Now the cool thing about baseball collecting is that the condition of the cards plays an important role in the value of the card. If my card looks like a child bit off the corner, then the worth of the card will be minimal to worthless. But, if my card is in mint condition, and in general the card is valuable, I could rack up thousands of dollars by selling it to a collector or by auctioning it off to the public. But, the issue with this is that standards at the time for very subjective. Therefore, if I said a card was in mint condition, another person may say it was near mint and pay less money for my card. It is deceptive, but without standards, what were people to do?

    This brought on a new third party authenticator business that will become more prevalent in society today. Basically, what appraisers do with jewelry, the same goes for cards. They have a set of standards that all of these third-party appraisers use, which prevents the mass subjective judgment being sued to observe the different conditions of the cards. Additionally, these third party appraisers give market detailed information about the cards and log them so supply could be monitored. This public database better helps figure out the true value of cards by using real-time data to contribute to how much cards sell for at that given moment. This is similar to what Stockx does. Stockx is a clothing, handbag, belt, shoe, etc. selling website that allows people to sell their products and have buyers try to buy them. Every item on the website has a real-time supply and price watch that informs buyers and sellers how much the items are selling for, when recent products have been sold and what the expected value may be in the future. This is beneficial to those who want to sell their products and make a profit, or those wanting to buy themselves some nice merchandise. My boyfriend currently conducts in this business and makes a lot of money off selling through Stockx or using Stockx’s database to sell on eBay. It is a great way to invest in products and profit off of people wanting these “clout” items, such a Supreme and Bape. But, like these cards, selling just any item may not bring profit. So, it is a lot of work and time is spent on choosing which item is best to sell and which the public may want to buy in resale.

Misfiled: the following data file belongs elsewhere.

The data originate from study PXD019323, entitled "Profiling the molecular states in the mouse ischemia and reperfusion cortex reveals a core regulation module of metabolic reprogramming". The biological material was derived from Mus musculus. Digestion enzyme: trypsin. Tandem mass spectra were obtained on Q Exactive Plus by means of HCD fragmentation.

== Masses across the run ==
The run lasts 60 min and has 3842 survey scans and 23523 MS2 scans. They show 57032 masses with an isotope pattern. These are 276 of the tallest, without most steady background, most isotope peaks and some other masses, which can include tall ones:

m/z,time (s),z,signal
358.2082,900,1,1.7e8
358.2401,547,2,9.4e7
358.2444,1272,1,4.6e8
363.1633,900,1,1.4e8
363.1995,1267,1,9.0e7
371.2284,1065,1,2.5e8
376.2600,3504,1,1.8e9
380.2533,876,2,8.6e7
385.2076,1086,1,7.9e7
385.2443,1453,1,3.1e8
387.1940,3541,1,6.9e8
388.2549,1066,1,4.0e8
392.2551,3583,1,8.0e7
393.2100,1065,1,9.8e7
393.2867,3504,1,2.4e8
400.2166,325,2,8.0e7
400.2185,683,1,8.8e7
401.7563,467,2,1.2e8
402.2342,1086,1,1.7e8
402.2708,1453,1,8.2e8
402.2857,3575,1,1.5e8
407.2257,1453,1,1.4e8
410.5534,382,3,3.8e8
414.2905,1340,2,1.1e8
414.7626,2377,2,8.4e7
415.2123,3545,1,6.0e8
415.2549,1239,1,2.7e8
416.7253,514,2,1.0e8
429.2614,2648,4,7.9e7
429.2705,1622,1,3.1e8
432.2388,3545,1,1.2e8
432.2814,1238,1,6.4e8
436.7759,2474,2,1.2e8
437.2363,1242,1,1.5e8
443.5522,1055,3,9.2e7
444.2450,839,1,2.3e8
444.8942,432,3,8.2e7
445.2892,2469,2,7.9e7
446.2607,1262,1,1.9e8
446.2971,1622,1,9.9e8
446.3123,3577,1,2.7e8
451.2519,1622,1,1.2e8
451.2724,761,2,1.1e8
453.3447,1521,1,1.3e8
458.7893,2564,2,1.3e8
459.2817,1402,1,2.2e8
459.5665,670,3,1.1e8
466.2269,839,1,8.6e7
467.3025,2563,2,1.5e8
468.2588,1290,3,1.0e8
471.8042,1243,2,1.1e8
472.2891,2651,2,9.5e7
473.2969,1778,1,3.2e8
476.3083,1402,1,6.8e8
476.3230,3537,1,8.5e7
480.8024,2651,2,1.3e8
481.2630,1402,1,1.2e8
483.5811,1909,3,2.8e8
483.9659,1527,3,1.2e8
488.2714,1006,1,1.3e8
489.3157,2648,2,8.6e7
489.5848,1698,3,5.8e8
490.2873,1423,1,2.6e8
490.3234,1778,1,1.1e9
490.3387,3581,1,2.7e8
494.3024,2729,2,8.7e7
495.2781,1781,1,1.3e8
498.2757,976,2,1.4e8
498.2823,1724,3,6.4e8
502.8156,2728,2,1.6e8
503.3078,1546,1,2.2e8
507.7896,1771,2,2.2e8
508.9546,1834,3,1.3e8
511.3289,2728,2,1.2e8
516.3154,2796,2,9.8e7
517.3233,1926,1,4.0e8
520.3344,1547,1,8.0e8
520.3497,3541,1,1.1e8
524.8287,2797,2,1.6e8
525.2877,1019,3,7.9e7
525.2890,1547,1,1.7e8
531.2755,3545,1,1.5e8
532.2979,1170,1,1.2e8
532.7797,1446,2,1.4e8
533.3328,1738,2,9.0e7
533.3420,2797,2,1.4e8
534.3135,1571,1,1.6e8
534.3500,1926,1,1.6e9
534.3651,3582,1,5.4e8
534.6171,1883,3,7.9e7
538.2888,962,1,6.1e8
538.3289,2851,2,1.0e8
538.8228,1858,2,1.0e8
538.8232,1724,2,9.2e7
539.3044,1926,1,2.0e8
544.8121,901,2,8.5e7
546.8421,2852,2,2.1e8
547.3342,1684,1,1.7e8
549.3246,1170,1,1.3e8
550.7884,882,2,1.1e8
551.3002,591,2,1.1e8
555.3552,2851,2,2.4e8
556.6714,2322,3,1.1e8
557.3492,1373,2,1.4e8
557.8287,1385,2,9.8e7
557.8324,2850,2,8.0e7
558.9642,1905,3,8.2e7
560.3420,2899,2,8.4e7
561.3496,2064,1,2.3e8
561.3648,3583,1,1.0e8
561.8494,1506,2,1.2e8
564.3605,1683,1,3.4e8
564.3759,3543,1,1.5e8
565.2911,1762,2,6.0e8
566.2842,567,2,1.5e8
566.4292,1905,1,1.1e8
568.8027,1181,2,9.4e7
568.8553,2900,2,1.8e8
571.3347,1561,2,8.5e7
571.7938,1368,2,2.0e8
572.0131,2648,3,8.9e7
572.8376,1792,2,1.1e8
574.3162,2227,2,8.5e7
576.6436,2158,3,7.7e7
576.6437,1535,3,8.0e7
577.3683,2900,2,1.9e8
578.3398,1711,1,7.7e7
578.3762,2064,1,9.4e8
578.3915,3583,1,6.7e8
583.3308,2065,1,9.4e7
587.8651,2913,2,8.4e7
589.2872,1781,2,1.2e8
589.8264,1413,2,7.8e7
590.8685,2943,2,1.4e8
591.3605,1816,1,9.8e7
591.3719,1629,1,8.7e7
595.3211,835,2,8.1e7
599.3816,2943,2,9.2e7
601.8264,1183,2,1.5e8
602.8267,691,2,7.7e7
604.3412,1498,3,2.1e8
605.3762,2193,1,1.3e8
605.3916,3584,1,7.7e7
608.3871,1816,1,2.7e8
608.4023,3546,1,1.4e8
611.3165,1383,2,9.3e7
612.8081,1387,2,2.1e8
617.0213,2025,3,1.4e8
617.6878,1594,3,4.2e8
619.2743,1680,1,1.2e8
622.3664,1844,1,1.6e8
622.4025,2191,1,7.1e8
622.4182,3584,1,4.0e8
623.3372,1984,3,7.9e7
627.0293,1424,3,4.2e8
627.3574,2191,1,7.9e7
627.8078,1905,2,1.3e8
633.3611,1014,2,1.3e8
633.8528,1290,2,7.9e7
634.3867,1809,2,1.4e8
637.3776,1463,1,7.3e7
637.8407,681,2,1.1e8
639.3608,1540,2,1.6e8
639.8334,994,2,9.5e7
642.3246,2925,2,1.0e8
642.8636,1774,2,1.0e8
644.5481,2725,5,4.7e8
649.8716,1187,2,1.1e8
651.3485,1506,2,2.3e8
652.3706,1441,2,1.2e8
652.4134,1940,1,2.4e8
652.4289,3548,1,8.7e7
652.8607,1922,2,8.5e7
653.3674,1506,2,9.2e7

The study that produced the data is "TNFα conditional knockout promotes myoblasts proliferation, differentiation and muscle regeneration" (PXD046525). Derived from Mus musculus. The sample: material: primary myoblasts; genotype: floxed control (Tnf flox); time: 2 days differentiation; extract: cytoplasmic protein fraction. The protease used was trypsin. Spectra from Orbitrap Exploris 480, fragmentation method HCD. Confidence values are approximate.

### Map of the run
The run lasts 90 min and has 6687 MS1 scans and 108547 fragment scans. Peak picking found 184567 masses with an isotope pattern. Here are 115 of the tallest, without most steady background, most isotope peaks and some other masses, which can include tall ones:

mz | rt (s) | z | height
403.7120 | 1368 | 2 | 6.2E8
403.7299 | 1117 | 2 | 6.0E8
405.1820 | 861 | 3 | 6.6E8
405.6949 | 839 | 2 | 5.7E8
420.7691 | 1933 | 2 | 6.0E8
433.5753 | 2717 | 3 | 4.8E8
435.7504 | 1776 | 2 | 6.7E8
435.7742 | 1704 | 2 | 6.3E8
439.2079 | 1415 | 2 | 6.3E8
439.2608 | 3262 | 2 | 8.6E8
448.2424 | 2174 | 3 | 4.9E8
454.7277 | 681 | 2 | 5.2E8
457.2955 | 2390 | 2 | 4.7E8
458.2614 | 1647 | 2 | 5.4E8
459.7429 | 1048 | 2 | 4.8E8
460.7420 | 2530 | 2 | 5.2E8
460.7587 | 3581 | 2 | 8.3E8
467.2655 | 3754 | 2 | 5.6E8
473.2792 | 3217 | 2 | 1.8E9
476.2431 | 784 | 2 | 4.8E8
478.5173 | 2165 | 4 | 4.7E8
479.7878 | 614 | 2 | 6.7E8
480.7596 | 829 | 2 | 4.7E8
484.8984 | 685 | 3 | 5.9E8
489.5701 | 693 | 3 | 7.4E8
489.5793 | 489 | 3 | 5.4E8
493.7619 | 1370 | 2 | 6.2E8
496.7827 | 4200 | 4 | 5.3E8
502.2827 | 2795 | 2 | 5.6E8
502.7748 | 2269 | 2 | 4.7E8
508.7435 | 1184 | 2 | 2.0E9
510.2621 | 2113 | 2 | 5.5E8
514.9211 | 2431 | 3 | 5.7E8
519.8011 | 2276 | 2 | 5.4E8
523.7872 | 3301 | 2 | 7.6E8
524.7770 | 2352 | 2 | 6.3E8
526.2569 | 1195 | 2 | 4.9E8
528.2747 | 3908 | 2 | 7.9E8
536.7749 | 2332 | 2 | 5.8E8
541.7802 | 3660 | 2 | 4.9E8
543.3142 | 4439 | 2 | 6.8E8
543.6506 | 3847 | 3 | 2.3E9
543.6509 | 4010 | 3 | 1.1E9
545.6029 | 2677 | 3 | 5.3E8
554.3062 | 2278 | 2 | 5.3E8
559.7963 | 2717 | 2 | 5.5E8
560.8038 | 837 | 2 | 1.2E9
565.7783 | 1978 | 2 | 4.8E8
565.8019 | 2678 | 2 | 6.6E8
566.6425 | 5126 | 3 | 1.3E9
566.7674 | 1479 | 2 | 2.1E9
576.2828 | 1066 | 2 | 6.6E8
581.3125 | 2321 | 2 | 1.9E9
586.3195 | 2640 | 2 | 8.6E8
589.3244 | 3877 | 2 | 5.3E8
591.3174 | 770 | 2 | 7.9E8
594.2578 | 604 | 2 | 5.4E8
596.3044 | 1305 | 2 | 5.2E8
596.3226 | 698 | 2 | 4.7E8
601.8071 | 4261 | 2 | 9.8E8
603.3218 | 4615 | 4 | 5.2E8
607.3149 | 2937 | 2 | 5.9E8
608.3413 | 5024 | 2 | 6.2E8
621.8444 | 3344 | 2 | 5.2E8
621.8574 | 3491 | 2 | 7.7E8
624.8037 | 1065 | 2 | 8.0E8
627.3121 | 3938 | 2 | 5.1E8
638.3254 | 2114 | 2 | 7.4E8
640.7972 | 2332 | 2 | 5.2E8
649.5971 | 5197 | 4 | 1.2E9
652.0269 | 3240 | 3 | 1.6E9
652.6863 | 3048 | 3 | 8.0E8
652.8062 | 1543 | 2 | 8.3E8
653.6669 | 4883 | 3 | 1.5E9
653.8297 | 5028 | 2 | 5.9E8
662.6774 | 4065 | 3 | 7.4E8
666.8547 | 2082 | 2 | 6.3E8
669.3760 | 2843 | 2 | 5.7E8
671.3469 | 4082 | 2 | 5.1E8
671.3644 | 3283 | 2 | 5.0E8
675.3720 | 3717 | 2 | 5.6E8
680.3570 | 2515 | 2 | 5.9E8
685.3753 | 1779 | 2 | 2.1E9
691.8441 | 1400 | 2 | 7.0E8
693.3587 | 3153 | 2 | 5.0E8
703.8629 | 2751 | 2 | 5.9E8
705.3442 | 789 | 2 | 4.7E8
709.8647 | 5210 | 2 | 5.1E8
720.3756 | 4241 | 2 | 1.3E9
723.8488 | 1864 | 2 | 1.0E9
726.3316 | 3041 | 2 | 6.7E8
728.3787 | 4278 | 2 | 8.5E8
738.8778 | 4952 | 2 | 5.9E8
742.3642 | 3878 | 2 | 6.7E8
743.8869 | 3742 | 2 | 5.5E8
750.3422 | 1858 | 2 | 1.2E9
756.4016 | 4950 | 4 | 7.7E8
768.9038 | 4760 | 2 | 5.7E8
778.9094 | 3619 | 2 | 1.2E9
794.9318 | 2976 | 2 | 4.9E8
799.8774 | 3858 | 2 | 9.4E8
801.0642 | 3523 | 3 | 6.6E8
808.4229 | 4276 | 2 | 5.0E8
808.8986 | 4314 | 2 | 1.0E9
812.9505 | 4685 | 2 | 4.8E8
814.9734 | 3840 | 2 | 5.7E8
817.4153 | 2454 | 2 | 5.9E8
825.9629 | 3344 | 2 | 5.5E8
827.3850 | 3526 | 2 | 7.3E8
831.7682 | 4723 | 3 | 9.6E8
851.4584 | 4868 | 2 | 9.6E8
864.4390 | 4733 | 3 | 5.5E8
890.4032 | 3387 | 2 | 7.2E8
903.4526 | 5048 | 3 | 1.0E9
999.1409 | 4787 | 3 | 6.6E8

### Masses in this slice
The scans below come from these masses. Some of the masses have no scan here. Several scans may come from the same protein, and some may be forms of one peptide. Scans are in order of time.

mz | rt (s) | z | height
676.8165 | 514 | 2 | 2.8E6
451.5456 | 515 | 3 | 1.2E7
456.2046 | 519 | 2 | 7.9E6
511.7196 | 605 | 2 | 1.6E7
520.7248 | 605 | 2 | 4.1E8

Overall, this article on baseball cards just shows us how many people in our society are now steering towards a resale and investment based side hustle. People want to make money, but having a job is sometimes hard and time consuming for many. Therefore, investing their money into buying merchandise and reselling it on different websites helps make a profit while also doing minimal work—compared to a job as a lawyer, accountant or in retail at the mall. But it is a time-consuming thing to do and requires capital to being with. Therefore, this isn’t good for everyone. But I do recommend people to try to start investing in stuff like Supreme because there is always a market for it because of its “clout” and the fact that people love wearing things that have value to it. I have started teaming up with my boyfriend in this type of business and it is rewarding when you eventually make a profit. Yes, there are some losses but that is how life works. Therefore, baseball cards started the new hobby of reselling valuable things on the internet and it has now become a popular thing to do for money in today’s world. With appraisers almost anywhere in the states, this helps with authenticating very valuable items and the consistency that helps the market be monitored properly. Thus, making reselling products a popular hobby to partake in to make money and a great way to learn things about the way that our economy works.

  7. Nicholas Luciano October 30, 2019 at 1:44 pm #

    Baseball cards just like comic books have been lost in the modern digital times. Attaining a box of baseball cards means going to the store and purchasing them. Baseball cards have become a novelty that seem like a thing of the past. In realization, there is a market for cards that everyone wants to get their hands on.Baseball viewership and attendance has been on the decline in recent years. Compared to other sports consumers view it as a slow sport that needs to speed up. Having a strong product on the field with dynamic players is what will keep the baseball card market alive. Sports memorabilia is prominent in today’s society because of the growing sports industry. As long as the sports industry continues to grow there will be a market for collecting cards.